1. Law 851 of July 6, 1960, which authorized the nationalization of the properties of U.S. nationals, provided for payment for those expropriations by means of 30–year bonds yielding two percent (2%) interest, to be financed from the profits Cuba realized from sales of sugar in the U.S. market in excess of 3 million tons per annum at not less than 5.75 cents per pound. The mechanism set up by this law was illusory because the U.S. had already virtually eliminated Cuba’s sugar quota. See Proclamation No. 3355, 25 Fed. Reg 6414 (1960) (reducing Cuba’s sugar quota in the U.S. market by 95%). Nonetheless, the inclusion of this compensation scheme in the law was an acknowledgment by Cuba of its obligations to indemnify the U.S. property owners for the takings.
2. Olga Miranda Bravo, CUBA/USA Nacionalizaciones y Bloqueo, 2003, p. 26. See also Olga Miranda Bravo, Compendio de Disposiciones Legales sobre Nacionalización y Confiscación, Ministerio de Justicia, La Habana, Cuba, p. 13–14.
3. Black’s Law Dictionary, p. 778 (Rev. 4th Ed. 1968).
4. Black’s Law Dictionary, p. 616 (Rev. 4th Ed. 1968).
5. Ley Fundamental of February 7, 1959, published in Gaceta Oficial.
6. Francisco E. García Henríquez, Yarelis Martínez Lorenzo, Jhosvany Martínez Barreiro, Compendio de Disposiciones Legales sobre Nacionalización y Confiscación, Ministerio de Justicia, La Habana, Cuba, 2004, p. 19.
7. Gaceta Oficial Extraordinaria No. 9 and Ordinaria No. 165 of 1960.
8. Law 78 of February 13, 1959, published in Cuba’s Gaceta Oficial. Subsequently, the confiscations were expanded to cover persons found guilty of counterrevolutionary activities, whether in Cuba or abroad. See also Law No. 664 of 1959.
9. See García Henríquez, et al, Compendio de Disposiciones Legales, p. 23.
10. Matías F. Travieso-Díaz, The Laws and Legal System of a Free Market Cuba, A Prospectus for Business, Quorum Books, 1997, p. 81.
11. Ley de Reforma Agraria, published in Gaceta Oficial, June 3, 1959. The Second Agrarian Law of 1963 expropriated all land holdings beyond five caballerias (165 acres).
12. Law 890 of 1960, published in Gaceta Oficial on October 15, 1960
13. Ley de Reforma Urbana, published in Gaceta Oficial on October 14, 1960
14. Michael W. Gordon, The Cuban Nationalizations: The Demise of Foreign Private Property, Law Book Publishers, 1976, p. 107.
15. See García Henríquez, et al, Compendio de Disposiciones Legales, pp. 42–43.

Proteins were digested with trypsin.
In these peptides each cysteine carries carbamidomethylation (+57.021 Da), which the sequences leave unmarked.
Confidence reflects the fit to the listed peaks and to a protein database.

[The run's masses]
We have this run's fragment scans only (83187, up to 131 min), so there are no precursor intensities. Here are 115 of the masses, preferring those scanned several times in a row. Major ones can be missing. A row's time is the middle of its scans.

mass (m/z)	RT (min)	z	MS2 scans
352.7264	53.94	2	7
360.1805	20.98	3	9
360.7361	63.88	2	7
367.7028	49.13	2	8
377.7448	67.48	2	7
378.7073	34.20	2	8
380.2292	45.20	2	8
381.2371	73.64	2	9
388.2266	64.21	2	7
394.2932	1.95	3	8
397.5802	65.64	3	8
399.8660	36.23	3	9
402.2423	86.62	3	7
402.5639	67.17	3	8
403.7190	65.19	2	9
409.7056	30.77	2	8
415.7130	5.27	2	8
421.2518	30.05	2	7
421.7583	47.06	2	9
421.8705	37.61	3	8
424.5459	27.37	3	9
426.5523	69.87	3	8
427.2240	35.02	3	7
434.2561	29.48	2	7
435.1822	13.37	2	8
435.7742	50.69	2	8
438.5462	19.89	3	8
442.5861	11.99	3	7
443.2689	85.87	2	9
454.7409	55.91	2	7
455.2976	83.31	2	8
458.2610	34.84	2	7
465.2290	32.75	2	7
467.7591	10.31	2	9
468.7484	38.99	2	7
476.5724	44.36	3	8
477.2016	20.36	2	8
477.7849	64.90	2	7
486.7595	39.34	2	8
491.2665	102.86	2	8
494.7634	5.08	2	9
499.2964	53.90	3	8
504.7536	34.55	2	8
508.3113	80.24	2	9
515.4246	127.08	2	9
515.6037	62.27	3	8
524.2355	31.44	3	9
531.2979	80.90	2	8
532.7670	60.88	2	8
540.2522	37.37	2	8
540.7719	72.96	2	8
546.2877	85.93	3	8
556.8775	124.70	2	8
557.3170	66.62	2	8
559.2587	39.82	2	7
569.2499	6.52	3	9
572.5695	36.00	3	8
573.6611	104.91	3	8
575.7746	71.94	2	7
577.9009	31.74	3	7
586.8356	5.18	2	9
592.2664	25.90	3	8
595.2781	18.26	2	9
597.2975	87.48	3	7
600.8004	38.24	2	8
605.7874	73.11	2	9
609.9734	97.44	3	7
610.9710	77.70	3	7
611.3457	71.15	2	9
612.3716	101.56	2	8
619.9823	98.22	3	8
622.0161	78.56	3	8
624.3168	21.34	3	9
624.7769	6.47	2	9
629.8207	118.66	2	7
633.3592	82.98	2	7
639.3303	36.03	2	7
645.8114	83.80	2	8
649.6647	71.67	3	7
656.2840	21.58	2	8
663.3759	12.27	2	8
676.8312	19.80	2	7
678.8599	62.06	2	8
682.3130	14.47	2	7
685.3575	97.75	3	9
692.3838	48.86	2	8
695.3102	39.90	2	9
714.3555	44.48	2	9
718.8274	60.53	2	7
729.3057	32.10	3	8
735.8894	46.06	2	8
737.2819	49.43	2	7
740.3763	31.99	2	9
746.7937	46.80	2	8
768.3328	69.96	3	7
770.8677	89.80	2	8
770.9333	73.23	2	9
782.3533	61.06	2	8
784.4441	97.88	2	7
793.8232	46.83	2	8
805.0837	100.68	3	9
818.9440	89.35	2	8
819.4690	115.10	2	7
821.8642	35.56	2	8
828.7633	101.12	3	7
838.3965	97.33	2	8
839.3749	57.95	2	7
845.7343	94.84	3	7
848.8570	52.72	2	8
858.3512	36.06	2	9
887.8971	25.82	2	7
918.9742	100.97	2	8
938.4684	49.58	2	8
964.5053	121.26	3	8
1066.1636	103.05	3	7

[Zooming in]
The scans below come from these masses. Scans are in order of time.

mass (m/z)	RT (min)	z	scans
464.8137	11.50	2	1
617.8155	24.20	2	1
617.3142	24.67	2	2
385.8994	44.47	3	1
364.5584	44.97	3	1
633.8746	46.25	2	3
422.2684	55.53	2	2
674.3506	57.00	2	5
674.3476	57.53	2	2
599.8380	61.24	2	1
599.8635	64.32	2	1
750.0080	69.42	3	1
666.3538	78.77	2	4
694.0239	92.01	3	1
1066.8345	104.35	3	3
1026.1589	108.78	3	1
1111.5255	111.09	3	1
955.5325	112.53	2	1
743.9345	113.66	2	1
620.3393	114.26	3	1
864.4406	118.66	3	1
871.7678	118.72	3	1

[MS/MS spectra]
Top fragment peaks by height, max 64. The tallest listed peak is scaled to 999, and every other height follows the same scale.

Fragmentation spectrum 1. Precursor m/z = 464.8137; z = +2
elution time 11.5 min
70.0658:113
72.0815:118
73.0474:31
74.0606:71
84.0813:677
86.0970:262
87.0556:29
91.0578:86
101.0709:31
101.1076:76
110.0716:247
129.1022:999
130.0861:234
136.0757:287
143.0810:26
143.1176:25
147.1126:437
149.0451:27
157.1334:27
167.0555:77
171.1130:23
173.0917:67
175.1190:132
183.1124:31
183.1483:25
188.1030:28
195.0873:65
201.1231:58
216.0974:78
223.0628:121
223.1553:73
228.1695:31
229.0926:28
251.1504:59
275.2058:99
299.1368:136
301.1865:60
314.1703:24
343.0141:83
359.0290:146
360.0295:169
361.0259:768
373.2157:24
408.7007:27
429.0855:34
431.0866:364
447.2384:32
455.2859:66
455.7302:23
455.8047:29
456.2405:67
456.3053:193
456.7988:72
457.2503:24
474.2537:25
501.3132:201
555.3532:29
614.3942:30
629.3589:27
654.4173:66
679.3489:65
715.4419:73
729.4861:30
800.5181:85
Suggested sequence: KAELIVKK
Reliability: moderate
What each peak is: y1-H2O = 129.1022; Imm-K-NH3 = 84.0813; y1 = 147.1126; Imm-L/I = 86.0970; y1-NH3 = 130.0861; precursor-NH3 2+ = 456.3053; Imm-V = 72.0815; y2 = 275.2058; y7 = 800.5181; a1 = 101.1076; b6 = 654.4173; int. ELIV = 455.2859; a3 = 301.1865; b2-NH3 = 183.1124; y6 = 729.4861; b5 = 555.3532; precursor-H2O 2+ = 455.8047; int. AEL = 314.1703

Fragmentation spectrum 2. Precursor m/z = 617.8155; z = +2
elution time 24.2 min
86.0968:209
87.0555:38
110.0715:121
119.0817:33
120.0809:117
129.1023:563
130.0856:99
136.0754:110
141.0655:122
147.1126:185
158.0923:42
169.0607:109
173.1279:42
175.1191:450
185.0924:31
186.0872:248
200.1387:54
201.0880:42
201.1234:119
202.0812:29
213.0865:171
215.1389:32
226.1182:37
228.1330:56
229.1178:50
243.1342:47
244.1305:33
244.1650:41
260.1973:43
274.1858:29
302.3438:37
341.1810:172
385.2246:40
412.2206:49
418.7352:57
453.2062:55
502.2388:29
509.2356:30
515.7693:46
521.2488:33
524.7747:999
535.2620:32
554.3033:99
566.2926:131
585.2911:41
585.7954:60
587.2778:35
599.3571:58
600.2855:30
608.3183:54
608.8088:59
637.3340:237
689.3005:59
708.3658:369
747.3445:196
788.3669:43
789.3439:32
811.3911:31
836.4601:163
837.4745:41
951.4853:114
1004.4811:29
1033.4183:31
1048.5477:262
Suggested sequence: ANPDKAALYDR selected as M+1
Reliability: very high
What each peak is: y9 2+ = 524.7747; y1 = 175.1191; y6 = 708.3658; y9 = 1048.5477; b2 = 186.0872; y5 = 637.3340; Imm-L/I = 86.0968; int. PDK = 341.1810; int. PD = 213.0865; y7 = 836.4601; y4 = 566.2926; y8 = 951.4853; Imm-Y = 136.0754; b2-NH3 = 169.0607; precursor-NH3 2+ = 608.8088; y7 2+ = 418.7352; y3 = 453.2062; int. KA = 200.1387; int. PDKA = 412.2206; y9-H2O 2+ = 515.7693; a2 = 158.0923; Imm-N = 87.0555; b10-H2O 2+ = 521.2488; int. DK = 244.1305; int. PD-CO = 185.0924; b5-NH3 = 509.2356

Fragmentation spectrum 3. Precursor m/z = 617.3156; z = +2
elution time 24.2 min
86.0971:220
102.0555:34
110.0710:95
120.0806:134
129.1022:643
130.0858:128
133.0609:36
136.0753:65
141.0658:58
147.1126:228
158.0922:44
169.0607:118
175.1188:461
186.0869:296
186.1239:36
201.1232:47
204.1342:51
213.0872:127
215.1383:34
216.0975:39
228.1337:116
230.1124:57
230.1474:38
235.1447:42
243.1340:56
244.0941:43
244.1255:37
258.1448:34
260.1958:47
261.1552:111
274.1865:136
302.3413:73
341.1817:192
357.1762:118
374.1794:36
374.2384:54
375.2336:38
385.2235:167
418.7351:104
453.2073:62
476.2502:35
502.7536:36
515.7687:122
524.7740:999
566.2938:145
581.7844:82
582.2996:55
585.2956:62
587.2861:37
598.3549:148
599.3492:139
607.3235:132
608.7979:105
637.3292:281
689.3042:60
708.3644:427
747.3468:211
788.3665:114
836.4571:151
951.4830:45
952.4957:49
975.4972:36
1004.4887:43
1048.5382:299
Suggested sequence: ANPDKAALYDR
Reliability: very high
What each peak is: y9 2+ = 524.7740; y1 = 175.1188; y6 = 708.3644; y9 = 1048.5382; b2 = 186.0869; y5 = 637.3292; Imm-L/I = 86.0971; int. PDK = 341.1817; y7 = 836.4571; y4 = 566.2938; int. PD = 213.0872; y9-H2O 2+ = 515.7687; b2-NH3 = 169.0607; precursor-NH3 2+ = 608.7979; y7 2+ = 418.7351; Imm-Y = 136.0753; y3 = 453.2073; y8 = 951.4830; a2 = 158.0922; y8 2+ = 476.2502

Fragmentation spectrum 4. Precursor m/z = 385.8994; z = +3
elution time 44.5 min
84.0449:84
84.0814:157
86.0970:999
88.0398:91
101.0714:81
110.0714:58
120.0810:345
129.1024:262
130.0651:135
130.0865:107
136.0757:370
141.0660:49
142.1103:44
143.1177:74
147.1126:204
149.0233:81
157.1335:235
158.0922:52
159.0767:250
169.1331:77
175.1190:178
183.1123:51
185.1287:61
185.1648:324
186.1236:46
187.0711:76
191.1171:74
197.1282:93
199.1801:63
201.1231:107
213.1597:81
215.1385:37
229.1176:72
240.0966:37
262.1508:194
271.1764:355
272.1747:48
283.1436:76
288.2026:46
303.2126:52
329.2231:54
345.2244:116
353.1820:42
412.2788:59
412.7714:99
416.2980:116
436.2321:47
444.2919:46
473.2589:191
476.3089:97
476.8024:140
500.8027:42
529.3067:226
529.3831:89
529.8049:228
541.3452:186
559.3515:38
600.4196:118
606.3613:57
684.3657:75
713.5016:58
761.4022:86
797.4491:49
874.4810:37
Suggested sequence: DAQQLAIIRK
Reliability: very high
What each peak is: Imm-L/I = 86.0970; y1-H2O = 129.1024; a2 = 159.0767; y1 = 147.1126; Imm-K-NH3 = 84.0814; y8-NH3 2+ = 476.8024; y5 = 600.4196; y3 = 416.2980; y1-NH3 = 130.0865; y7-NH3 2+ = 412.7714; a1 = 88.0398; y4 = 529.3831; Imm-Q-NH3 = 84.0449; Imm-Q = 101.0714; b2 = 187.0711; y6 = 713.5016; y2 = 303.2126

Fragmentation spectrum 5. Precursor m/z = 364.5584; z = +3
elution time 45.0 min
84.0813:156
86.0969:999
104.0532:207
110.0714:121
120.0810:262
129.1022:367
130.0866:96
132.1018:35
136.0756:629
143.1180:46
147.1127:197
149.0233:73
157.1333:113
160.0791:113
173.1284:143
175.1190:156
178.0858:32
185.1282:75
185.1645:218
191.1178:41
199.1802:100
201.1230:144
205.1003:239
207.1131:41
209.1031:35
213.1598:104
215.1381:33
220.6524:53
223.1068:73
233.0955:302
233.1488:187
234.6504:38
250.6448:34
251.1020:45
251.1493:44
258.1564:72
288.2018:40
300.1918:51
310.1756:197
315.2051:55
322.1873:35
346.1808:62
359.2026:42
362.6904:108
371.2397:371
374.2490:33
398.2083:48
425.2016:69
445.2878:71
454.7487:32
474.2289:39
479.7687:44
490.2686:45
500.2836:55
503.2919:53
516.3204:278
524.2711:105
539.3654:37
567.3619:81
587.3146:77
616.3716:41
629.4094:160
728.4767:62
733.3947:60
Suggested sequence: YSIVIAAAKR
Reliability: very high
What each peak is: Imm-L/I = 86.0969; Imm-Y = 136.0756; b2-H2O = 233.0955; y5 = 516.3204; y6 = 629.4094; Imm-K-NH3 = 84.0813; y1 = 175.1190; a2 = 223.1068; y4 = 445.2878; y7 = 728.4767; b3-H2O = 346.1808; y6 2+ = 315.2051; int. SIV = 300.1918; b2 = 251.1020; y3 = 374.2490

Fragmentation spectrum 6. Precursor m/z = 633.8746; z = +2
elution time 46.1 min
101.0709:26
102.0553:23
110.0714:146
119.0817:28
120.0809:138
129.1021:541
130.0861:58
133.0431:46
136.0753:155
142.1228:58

16. Report on the resolution of outstanding property claims between Cuba and the United States. Creighton University School of Law. 2007.
17. See Matías F. Travieso-Díaz, The Laws and Legal System of a Free-Market Cuba, p. 75.
18. Gaceta Oficial, July 16, 2002.
19. Gaceta Oficial, December 24, 1996.
20. 22 U.S.C. § 1643 et seq.
21. 1972 FCSC Report.
22. The FCSC certification process involved administrative hearings in which only the claimants introduced evidence on the extent and value of their losses.
23. See 1972 FCSC Report.
24. Hull Formula: U.S. Secretary of State Cordell Hull wrote a very famous letter to his Mexican counterpart in which he spelled out that the rules of international law allowed expropriation of foreign property, but required “prompt, adequate and effective compensation.”
25. See Dames & Moore v. Regan, 453 U.S. 654, 688, 101 S. Ct. 2972, 69 L. Ed. 918 (191); see also Shanghai Power Co. v. United States, supra, 4 Cl. Ct. at 1244–245 (“The President’s authority is limited by the rarely-exercised power of Congress to enact legislation requiring that a settlement seen as unfavorable be renegotiated”) (quoting Dames & Moore v. Regan, supra, 453 U.S. at 688–689 and n. 13).
26. Id. at 453 U.S. at 680 and n. 9 (listing ten settlement agreements reached by the U.S. Department of State with foreign countries between 1952 and 1981).
27. Id. (citing Associacion de reclamantes v. United States, 735 F. 2d 1517, 1523 (DC Cir. 1984)).
28. See, Shanghai Power Co. v. United States.
29. See Dames & Moore v. Regan above. Congress has implicitly approved the practice of claim settlement by executive agreement. This is best demonstrated by Congress’ enactment of the International Claims Settlement Act of 1949, as amended in 1976.
30. There is a precedent of such flexibility. The U.S. settlement agreement with Germany, for example, allows U.S. nationals to forego their portions of the settlement amount and instead pursue their claims under Germany’s program.
31. See Timothy Ashby, U.S. Certified Claims Against Cuba: Legal Reality and Likely Settlement Mechanisms. Inter-American Law Review, Vol. 40:3, 2009.
32. Restitution has been used as a remedy of choice for expropriations in many countries in Central and Eastern Europe, including Germany, Czechoslovakia, the Baltic Republics, Bulgaria and Romania. In contrast, Hungary, Russia and all other ex-Soviet republics (with the exception of the Baltic republics) have expressly refused to grant restitution of the property expropriated during the Communist era.